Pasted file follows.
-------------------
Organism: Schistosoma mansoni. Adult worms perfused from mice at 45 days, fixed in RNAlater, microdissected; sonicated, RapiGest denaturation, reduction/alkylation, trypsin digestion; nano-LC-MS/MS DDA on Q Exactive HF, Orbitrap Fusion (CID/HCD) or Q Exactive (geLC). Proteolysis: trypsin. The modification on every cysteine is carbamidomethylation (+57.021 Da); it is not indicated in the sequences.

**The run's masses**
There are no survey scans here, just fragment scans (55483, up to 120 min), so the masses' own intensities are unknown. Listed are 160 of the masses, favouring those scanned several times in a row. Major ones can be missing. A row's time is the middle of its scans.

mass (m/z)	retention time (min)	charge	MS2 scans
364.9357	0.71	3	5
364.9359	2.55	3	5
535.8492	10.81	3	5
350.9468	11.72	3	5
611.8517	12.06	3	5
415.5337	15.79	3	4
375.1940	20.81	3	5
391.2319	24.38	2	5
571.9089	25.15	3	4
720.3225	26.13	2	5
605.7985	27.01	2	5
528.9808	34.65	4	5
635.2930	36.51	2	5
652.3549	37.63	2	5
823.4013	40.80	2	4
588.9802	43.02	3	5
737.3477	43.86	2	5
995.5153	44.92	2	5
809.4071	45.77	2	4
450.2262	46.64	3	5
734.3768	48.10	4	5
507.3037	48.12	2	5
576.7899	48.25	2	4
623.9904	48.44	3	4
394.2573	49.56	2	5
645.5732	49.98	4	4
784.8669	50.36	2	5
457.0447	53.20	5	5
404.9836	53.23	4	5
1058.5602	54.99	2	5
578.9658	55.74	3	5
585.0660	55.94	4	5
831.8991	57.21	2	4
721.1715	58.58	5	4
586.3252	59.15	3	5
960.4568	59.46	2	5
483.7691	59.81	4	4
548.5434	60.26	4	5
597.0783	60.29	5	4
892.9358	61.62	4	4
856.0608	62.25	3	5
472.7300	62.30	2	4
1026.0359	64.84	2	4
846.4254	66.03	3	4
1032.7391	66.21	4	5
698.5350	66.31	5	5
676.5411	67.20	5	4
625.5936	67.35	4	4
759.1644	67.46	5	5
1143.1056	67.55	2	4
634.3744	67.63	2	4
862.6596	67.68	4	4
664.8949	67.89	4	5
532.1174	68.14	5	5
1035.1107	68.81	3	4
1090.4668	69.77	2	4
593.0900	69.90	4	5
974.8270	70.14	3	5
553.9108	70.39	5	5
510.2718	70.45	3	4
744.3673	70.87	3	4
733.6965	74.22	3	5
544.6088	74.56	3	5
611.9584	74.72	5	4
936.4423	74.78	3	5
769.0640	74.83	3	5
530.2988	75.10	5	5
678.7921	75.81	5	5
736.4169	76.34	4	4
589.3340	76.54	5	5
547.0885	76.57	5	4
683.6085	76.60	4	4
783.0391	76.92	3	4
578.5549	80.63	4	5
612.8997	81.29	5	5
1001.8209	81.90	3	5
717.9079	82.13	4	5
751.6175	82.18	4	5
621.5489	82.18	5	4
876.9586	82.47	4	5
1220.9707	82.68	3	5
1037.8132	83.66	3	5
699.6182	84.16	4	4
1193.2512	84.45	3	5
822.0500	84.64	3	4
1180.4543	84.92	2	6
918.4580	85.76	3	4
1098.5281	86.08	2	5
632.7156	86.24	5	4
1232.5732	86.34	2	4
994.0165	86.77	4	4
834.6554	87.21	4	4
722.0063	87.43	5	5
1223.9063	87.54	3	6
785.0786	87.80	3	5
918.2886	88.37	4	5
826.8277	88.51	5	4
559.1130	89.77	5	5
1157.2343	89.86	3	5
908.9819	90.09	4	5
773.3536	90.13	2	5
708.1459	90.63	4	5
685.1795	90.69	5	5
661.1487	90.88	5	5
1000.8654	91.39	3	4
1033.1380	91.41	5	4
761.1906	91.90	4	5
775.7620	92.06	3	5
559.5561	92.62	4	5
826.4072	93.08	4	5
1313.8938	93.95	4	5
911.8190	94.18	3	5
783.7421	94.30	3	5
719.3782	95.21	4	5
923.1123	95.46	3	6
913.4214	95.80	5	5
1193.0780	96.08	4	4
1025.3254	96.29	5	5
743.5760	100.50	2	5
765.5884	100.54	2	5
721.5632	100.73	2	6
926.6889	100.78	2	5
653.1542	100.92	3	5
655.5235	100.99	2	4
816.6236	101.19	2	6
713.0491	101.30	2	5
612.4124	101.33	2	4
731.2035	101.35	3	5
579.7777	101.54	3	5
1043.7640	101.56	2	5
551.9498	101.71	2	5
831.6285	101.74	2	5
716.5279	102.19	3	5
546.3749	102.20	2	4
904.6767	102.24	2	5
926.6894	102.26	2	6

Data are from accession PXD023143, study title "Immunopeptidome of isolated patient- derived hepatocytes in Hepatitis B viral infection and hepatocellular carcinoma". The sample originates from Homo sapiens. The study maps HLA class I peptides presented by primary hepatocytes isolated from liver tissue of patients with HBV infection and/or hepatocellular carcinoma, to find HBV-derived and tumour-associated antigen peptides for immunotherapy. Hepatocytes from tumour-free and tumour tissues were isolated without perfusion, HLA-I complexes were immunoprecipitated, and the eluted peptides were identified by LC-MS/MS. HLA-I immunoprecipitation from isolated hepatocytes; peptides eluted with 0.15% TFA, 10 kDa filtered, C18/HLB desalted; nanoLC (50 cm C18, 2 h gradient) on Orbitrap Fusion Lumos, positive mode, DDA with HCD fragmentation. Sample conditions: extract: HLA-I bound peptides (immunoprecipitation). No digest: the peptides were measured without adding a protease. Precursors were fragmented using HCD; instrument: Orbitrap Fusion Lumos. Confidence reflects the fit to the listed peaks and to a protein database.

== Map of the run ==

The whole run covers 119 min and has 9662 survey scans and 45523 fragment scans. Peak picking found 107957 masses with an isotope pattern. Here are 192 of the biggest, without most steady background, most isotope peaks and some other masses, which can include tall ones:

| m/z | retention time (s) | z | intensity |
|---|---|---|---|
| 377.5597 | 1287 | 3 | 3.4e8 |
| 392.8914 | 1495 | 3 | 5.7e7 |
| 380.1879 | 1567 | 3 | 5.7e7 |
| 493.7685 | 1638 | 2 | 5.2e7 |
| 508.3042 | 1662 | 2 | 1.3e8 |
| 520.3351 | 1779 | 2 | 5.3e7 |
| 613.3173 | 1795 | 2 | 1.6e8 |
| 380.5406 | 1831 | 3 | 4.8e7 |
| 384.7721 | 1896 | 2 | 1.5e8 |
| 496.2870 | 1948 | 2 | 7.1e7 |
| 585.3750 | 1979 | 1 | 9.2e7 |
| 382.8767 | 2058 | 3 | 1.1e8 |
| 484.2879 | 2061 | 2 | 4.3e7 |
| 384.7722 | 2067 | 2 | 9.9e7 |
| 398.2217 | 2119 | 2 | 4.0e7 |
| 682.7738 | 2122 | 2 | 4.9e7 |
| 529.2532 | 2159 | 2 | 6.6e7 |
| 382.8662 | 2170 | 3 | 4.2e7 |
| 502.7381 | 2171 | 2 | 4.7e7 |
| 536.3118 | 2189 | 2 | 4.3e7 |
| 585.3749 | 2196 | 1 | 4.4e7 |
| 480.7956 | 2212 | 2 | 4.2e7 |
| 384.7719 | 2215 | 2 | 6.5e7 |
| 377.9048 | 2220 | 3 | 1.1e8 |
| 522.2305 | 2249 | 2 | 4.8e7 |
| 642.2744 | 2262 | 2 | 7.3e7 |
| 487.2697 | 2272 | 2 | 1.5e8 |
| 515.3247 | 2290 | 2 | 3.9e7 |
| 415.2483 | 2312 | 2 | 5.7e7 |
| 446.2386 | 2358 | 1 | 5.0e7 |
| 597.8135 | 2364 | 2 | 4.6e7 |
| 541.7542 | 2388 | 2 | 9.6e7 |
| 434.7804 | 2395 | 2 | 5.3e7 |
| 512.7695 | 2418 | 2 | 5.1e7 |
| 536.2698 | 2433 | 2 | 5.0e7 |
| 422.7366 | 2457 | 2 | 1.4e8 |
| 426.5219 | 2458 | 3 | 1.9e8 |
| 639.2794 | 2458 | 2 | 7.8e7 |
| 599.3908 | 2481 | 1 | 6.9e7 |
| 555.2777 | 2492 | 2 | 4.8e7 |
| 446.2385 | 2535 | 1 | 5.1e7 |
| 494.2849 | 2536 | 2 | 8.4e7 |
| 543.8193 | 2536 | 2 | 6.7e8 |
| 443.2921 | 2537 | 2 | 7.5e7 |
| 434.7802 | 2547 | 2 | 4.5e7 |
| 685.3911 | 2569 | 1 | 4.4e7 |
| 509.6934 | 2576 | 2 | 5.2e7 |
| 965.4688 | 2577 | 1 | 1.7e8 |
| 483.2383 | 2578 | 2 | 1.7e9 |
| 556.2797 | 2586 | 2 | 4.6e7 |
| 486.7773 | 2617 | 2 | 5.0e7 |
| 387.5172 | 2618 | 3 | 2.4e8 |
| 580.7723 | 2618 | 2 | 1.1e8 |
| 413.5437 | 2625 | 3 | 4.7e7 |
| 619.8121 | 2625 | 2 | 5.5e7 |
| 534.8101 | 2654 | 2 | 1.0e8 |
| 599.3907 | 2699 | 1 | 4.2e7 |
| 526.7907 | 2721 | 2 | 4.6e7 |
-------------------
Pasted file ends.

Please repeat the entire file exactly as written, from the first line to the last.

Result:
Organism: Schistosoma mansoni. Adult worms perfused from mice at 45 days, fixed in RNAlater, microdissected; sonicated, RapiGest denaturation, reduction/alkylation, trypsin digestion; nano-LC-MS/MS DDA on Q Exactive HF, Orbitrap Fusion (CID/HCD) or Q Exactive (geLC). Proteolysis: trypsin. The modification on every cysteine is carbamidomethylation (+57.021 Da); it is not indicated in the sequences.

**The run's masses**
There are no survey scans here, just fragment scans (55483, up to 120 min), so the masses' own intensities are unknown. Listed are 160 of the masses, favouring those scanned several times in a row. Major ones can be missing. A row's time is the middle of its scans.

mass (m/z)	retention time (min)	charge	MS2 scans
364.9357	0.71	3	5
364.9359	2.55	3	5
535.8492	10.81	3	5
350.9468	11.72	3	5
611.8517	12.06	3	5
415.5337	15.79	3	4
375.1940	20.81	3	5
391.2319	24.38	2	5
571.9089	25.15	3	4
720.3225	26.13	2	5
605.7985	27.01	2	5
528.9808	34.65	4	5
635.2930	36.51	2	5
652.3549	37.63	2	5
823.4013	40.80	2	4
588.9802	43.02	3	5
737.3477	43.86	2	5
995.5153	44.92	2	5
809.4071	45.77	2	4
450.2262	46.64	3	5
734.3768	48.10	4	5
507.3037	48.12	2	5
576.7899	48.25	2	4
623.9904	48.44	3	4
394.2573	49.56	2	5
645.5732	49.98	4	4
784.8669	50.36	2	5
457.0447	53.20	5	5
404.9836	53.23	4	5
1058.5602	54.99	2	5
578.9658	55.74	3	5
585.0660	55.94	4	5
831.8991	57.21	2	4
721.1715	58.58	5	4
586.3252	59.15	3	5
960.4568	59.46	2	5
483.7691	59.81	4	4
548.5434	60.26	4	5
597.0783	60.29	5	4
892.9358	61.62	4	4
856.0608	62.25	3	5
472.7300	62.30	2	4
1026.0359	64.84	2	4
846.4254	66.03	3	4
1032.7391	66.21	4	5
698.5350	66.31	5	5
676.5411	67.20	5	4
625.5936	67.35	4	4
759.1644	67.46	5	5
1143.1056	67.55	2	4
634.3744	67.63	2	4
862.6596	67.68	4	4
664.8949	67.89	4	5
532.1174	68.14	5	5
1035.1107	68.81	3	4
1090.4668	69.77	2	4
593.0900	69.90	4	5
974.8270	70.14	3	5
553.9108	70.39	5	5
510.2718	70.45	3	4
744.3673	70.87	3	4
733.6965	74.22	3	5
544.6088	74.56	3	5
611.9584	74.72	5	4
936.4423	74.78	3	5
769.0640	74.83	3	5
530.2988	75.10	5	5
678.7921	75.81	5	5
736.4169	76.34	4	4
589.3340	76.54	5	5
547.0885	76.57	5	4
683.6085	76.60	4	4
783.0391	76.92	3	4
578.5549	80.63	4	5
612.8997	81.29	5	5
1001.8209	81.90	3	5
717.9079	82.13	4	5
751.6175	82.18	4	5
621.5489	82.18	5	4
876.9586	82.47	4	5
1220.9707	82.68	3	5
1037.8132	83.66	3	5
699.6182	84.16	4	4
1193.2512	84.45	3	5
822.0500	84.64	3	4
1180.4543	84.92	2	6
918.4580	85.76	3	4
1098.5281	86.08	2	5
632.7156	86.24	5	4
1232.5732	86.34	2	4
994.0165	86.77	4	4
834.6554	87.21	4	4
722.0063	87.43	5	5
1223.9063	87.54	3	6
785.0786	87.80	3	5
918.2886	88.37	4	5
826.8277	88.51	5	4
559.1130	89.77	5	5
1157.2343	89.86	3	5
908.9819	90.09	4	5
773.3536	90.13	2	5
708.1459	90.63	4	5
685.1795	90.69	5	5
661.1487	90.88	5	5
1000.8654	91.39	3	4
1033.1380	91.41	5	4
761.1906	91.90	4	5
775.7620	92.06	3	5
559.5561	92.62	4	5
826.4072	93.08	4	5
1313.8938	93.95	4	5
911.8190	94.18	3	5
783.7421	94.30	3	5
719.3782	95.21	4	5
923.1123	95.46	3	6
913.4214	95.80	5	5
1193.0780	96.08	4	4
1025.3254	96.29	5	5
743.5760	100.50	2	5
765.5884	100.54	2	5
721.5632	100.73	2	6
926.6889	100.78	2	5
653.1542	100.92	3	5
655.5235	100.99	2	4
816.6236	101.19	2	6
713.0491	101.30	2	5
612.4124	101.33	2	4
731.2035	101.35	3	5
579.7777	101.54	3	5
1043.7640	101.56	2	5
551.9498	101.71	2	5
831.6285	101.74	2	5
716.5279	102.19	3	5
546.3749	102.20	2	4
904.6767	102.24	2	5
926.6894	102.26	2	6

Data are from accession PXD023143, study title "Immunopeptidome of isolated patient- derived hepatocytes in Hepatitis B viral infection and hepatocellular carcinoma". The sample originates from Homo sapiens. The study maps HLA class I peptides presented by primary hepatocytes isolated from liver tissue of patients with HBV infection and/or hepatocellular carcinoma, to find HBV-derived and tumour-associated antigen peptides for immunotherapy. Hepatocytes from tumour-free and tumour tissues were isolated without perfusion, HLA-I complexes were immunoprecipitated, and the eluted peptides were identified by LC-MS/MS. HLA-I immunoprecipitation from isolated hepatocytes; peptides eluted with 0.15% TFA, 10 kDa filtered, C18/HLB desalted; nanoLC (50 cm C18, 2 h gradient) on Orbitrap Fusion Lumos, positive mode, DDA with HCD fragmentation. Sample conditions: extract: HLA-I bound peptides (immunoprecipitation). No digest: the peptides were measured without adding a protease. Precursors were fragmented using HCD; instrument: Orbitrap Fusion Lumos. Confidence reflects the fit to the listed peaks and to a protein database.

== Map of the run ==

The whole run covers 119 min and has 9662 survey scans and 45523 fragment scans. Peak picking found 107957 masses with an isotope pattern. Here are 192 of the biggest, without most steady background, most isotope peaks and some other masses, which can include tall ones:

| m/z | retention time (s) | z | intensity |
|---|---|---|---|
| 377.5597 | 1287 | 3 | 3.4e8 |
| 392.8914 | 1495 | 3 | 5.7e7 |
| 380.1879 | 1567 | 3 | 5.7e7 |
| 493.7685 | 1638 | 2 | 5.2e7 |
| 508.3042 | 1662 | 2 | 1.3e8 |
| 520.3351 | 1779 | 2 | 5.3e7 |
| 613.3173 | 1795 | 2 | 1.6e8 |
| 380.5406 | 1831 | 3 | 4.8e7 |
| 384.7721 | 1896 | 2 | 1.5e8 |
| 496.2870 | 1948 | 2 | 7.1e7 |
| 585.3750 | 1979 | 1 | 9.2e7 |
| 382.8767 | 2058 | 3 | 1.1e8 |
| 484.2879 | 2061 | 2 | 4.3e7 |
| 384.7722 | 2067 | 2 | 9.9e7 |
| 398.2217 | 2119 | 2 | 4.0e7 |
| 682.7738 | 2122 | 2 | 4.9e7 |
| 529.2532 | 2159 | 2 | 6.6e7 |
| 382.8662 | 2170 | 3 | 4.2e7 |
| 502.7381 | 2171 | 2 | 4.7e7 |
| 536.3118 | 2189 | 2 | 4.3e7 |
| 585.3749 | 2196 | 1 | 4.4e7 |
| 480.7956 | 2212 | 2 | 4.2e7 |
| 384.7719 | 2215 | 2 | 6.5e7 |
| 377.9048 | 2220 | 3 | 1.1e8 |
| 522.2305 | 2249 | 2 | 4.8e7 |
| 642.2744 | 2262 | 2 | 7.3e7 |
| 487.2697 | 2272 | 2 | 1.5e8 |
| 515.3247 | 2290 | 2 | 3.9e7 |
| 415.2483 | 2312 | 2 | 5.7e7 |
| 446.2386 | 2358 | 1 | 5.0e7 |
| 597.8135 | 2364 | 2 | 4.6e7 |
| 541.7542 | 2388 | 2 | 9.6e7 |
| 434.7804 | 2395 | 2 | 5.3e7 |
| 512.7695 | 2418 | 2 | 5.1e7 |
| 536.2698 | 2433 | 2 | 5.0e7 |
| 422.7366 | 2457 | 2 | 1.4e8 |
| 426.5219 | 2458 | 3 | 1.9e8 |
| 639.2794 | 2458 | 2 | 7.8e7 |
| 599.3908 | 2481 | 1 | 6.9e7 |
| 555.2777 | 2492 | 2 | 4.8e7 |
| 446.2385 | 2535 | 1 | 5.1e7 |
| 494.2849 | 2536 | 2 | 8.4e7 |
| 543.8193 | 2536 | 2 | 6.7e8 |
| 443.2921 | 2537 | 2 | 7.5e7 |
| 434.7802 | 2547 | 2 | 4.5e7 |
| 685.3911 | 2569 | 1 | 4.4e7 |
| 509.6934 | 2576 | 2 | 5.2e7 |
| 965.4688 | 2577 | 1 | 1.7e8 |
| 483.2383 | 2578 | 2 | 1.7e9 |
| 556.2797 | 2586 | 2 | 4.6e7 |
| 486.7773 | 2617 | 2 | 5.0e7 |
| 387.5172 | 2618 | 3 | 2.4e8 |
| 580.7723 | 2618 | 2 | 1.1e8 |
| 413.5437 | 2625 | 3 | 4.7e7 |
| 619.8121 | 2625 | 2 | 5.5e7 |
| 534.8101 | 2654 | 2 | 1.0e8 |
| 599.3907 | 2699 | 1 | 4.2e7 |
| 526.7907 | 2721 | 2 | 4.6e7 |